Review: Shadow Captain
It’s always an interesting ride, I think, when an author that typically writes for readers within a particular age range ventures outside their normal boundaries. Age ranges being groups like Children, Middle Grade, Young Adult, blah, blah, blah. In this, I’m thinking Abercrombie’s Shattered Sea (EBR Archive) or Rowling’s Casual Vacancy are decent examples of this jump in readership. Sometimes they work; other times, not so much. I’ve never tried any of Rowling’s non-Potter books, but of the three YA books that Abercrombie gave us, I thought the first and third not quite as good as what I was used to getting from him, but the second, in my estimation, was possibly the best book he’s ever written. And while Revenger wasn’t necessarily my favorite book from Mr. Reynolds, and I’d likely be more interested in getting another in the Prefect Dreyfus series, I was still super excited to get another anything from him, as he’s easily one of my favorite science fiction authors these days.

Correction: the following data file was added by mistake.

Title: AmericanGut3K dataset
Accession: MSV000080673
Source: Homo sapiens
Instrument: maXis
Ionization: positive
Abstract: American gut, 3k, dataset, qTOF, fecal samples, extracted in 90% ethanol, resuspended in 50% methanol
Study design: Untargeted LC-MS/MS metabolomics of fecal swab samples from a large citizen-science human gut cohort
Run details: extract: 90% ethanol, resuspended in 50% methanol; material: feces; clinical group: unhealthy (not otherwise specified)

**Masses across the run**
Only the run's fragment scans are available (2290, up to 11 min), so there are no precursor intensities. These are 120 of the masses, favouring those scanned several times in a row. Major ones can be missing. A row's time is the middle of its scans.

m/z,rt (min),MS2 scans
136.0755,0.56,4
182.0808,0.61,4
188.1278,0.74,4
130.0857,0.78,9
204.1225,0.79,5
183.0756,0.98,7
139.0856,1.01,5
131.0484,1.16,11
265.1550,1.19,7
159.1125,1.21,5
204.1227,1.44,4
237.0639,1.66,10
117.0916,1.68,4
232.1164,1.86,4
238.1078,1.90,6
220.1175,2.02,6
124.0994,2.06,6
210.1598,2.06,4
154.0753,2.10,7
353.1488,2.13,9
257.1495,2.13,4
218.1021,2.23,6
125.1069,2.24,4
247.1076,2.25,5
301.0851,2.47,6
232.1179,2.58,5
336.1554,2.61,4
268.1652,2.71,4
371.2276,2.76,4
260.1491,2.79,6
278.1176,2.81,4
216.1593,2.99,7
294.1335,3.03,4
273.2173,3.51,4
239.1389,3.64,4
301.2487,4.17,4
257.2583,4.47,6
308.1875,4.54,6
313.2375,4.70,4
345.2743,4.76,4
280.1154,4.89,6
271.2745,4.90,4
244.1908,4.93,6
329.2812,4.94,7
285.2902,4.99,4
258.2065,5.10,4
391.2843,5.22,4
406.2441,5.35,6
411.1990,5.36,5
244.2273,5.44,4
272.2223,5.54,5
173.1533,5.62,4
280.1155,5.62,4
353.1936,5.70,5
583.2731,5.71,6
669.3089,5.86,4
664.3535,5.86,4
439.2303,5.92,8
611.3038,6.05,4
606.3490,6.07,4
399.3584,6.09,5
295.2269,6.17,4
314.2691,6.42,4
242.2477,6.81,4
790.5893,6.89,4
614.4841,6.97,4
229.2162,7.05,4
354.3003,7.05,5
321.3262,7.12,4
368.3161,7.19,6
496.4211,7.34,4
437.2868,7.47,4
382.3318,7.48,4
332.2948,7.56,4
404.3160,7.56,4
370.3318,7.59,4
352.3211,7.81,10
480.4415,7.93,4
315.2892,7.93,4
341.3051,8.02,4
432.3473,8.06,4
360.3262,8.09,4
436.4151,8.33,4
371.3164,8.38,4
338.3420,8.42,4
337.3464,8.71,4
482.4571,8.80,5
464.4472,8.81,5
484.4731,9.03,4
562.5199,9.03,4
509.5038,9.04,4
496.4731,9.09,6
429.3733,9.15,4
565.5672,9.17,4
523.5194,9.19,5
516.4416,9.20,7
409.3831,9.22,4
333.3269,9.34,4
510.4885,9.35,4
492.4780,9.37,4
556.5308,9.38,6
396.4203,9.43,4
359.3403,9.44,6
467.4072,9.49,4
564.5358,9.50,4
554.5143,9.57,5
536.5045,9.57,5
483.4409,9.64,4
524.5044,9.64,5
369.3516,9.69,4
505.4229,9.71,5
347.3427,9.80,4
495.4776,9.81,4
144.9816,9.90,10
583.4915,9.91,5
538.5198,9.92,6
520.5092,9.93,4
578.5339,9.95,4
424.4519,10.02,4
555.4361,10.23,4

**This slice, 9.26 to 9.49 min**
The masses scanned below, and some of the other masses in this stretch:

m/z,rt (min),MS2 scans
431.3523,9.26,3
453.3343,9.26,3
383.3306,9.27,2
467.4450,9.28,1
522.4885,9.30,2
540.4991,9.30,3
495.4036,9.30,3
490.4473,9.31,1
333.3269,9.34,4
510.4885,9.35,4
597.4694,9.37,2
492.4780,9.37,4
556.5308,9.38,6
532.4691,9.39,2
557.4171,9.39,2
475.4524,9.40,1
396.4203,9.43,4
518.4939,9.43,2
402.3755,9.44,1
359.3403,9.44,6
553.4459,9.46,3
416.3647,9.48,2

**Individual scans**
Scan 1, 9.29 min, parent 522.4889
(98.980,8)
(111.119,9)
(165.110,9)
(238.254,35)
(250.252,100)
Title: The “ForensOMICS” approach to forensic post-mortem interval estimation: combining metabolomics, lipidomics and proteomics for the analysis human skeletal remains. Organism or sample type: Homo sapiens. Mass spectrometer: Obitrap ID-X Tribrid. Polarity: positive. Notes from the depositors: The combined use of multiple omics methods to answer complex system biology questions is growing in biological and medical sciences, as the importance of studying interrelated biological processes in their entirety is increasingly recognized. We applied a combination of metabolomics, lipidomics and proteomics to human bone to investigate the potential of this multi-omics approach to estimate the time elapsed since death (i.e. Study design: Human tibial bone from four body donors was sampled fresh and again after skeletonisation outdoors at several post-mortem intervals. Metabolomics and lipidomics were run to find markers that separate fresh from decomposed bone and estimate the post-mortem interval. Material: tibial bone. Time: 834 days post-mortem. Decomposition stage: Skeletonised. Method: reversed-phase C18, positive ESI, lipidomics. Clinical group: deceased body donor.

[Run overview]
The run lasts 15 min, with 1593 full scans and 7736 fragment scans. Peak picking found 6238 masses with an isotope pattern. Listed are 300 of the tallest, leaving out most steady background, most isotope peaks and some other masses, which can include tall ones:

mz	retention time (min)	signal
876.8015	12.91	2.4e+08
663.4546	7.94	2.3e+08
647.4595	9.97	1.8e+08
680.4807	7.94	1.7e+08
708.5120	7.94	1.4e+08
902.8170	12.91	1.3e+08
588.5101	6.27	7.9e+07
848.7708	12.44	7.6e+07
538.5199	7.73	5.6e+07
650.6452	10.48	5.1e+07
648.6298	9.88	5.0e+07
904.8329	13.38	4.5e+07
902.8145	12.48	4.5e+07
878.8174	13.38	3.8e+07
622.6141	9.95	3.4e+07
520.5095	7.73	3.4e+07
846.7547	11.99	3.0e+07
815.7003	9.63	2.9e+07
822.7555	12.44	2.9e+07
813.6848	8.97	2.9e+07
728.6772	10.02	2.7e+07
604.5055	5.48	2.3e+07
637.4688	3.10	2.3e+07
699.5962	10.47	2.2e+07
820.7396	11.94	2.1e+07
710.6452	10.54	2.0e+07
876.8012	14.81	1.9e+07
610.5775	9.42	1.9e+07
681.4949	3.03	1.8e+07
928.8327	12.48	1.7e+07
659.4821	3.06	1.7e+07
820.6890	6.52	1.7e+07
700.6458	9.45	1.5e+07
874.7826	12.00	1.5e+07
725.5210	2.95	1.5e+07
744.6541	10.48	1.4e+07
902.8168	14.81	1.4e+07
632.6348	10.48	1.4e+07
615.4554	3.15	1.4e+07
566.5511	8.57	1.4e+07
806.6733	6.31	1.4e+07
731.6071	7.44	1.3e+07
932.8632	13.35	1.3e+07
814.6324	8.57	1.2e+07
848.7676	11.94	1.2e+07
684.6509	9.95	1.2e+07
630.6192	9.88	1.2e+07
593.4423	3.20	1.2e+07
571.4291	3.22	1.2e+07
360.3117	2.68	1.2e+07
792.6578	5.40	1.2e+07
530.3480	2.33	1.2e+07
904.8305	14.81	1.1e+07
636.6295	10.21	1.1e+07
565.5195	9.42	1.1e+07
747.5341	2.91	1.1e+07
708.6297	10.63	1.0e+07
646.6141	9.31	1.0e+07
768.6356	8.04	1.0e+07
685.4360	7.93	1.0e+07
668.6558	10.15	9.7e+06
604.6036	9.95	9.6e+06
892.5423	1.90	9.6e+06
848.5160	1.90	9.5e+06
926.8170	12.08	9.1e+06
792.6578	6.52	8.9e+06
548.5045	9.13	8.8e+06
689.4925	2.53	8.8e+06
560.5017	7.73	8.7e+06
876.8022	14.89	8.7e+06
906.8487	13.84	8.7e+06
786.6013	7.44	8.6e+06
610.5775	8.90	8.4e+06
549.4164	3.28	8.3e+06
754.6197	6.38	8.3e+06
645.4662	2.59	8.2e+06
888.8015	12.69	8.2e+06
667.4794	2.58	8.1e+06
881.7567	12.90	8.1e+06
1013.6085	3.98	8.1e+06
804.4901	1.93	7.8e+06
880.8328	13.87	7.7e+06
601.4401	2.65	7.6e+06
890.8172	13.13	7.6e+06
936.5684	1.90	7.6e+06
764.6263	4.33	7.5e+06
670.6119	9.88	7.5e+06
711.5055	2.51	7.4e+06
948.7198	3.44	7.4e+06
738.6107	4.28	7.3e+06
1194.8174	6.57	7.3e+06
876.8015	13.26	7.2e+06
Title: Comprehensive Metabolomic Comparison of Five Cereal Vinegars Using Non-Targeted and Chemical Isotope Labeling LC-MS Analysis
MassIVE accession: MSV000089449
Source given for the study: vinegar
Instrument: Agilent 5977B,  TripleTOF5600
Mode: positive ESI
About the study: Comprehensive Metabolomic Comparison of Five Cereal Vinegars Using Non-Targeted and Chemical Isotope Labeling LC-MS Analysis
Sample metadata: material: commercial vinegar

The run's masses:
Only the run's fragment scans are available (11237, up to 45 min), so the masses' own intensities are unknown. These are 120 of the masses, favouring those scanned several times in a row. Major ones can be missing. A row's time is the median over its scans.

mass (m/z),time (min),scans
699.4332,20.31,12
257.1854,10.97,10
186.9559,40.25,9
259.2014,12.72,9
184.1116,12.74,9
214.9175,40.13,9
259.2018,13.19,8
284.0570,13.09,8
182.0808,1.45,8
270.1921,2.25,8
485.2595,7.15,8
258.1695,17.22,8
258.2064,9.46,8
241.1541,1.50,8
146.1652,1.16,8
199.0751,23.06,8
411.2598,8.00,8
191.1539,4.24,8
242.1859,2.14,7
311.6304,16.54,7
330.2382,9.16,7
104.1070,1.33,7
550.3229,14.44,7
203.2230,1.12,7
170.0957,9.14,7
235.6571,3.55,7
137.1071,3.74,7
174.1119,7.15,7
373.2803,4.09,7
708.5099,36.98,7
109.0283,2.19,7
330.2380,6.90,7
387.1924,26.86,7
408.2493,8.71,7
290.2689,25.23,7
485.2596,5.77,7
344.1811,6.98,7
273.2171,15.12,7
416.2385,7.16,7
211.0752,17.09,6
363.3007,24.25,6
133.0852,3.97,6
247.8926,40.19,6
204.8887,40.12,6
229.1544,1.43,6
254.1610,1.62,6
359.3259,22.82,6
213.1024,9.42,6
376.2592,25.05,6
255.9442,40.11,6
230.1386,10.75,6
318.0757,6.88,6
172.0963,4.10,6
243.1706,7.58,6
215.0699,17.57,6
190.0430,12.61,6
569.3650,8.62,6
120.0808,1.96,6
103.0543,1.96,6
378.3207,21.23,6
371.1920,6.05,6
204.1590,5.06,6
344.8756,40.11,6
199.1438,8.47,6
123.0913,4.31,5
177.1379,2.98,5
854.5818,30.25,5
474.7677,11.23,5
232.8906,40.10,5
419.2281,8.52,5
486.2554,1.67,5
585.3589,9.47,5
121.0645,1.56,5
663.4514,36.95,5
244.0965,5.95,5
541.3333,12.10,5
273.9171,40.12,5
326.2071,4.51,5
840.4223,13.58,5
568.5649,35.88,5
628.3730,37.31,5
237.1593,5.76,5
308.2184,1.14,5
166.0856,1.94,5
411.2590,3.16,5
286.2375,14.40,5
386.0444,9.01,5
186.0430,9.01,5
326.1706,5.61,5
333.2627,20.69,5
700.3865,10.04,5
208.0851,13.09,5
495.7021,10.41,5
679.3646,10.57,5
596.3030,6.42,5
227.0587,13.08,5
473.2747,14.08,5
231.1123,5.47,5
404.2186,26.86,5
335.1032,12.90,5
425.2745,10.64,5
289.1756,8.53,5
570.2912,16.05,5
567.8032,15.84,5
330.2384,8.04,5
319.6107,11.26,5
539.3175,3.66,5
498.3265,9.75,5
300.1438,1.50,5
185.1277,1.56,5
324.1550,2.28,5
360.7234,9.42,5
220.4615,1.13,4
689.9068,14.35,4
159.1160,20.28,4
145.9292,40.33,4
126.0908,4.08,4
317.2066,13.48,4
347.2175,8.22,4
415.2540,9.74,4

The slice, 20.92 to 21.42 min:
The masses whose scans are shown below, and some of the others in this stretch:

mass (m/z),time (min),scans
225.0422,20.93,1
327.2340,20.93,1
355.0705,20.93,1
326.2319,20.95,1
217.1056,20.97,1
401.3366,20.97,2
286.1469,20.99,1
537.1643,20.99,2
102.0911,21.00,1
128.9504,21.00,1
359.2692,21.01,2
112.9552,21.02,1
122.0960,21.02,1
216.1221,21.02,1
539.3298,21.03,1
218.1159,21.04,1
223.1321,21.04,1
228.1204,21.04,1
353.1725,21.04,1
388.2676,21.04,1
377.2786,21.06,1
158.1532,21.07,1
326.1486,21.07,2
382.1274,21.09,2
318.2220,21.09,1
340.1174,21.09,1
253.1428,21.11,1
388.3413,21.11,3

SHADOW CAPTAIN (Amazon) is the second book in the Revenger series. The third and final in the series (but likely not this universe), Bone Silence, is next on his writing slate. Revenger is nominally a young adult book, as the main protagonists are kids in their mid-to-late teens, but very little of that book felt young adultish other than how approachable the story and concepts within it were. The story of SHADOW CAPTAIN picks up with the Ness sisters, Adrana and Arafura, as they are now flying around the inner space of the Congregation in the ship of the dreaded pirate Bosa Sennen. Only problem is that they’d rather not be pirates any more, but no one else wants to believe them. Bosa has been terrorizing ships and peoples for a long time, and a threat like that just can’t be snuffed out out of the minds and souls of milliions of people overnight.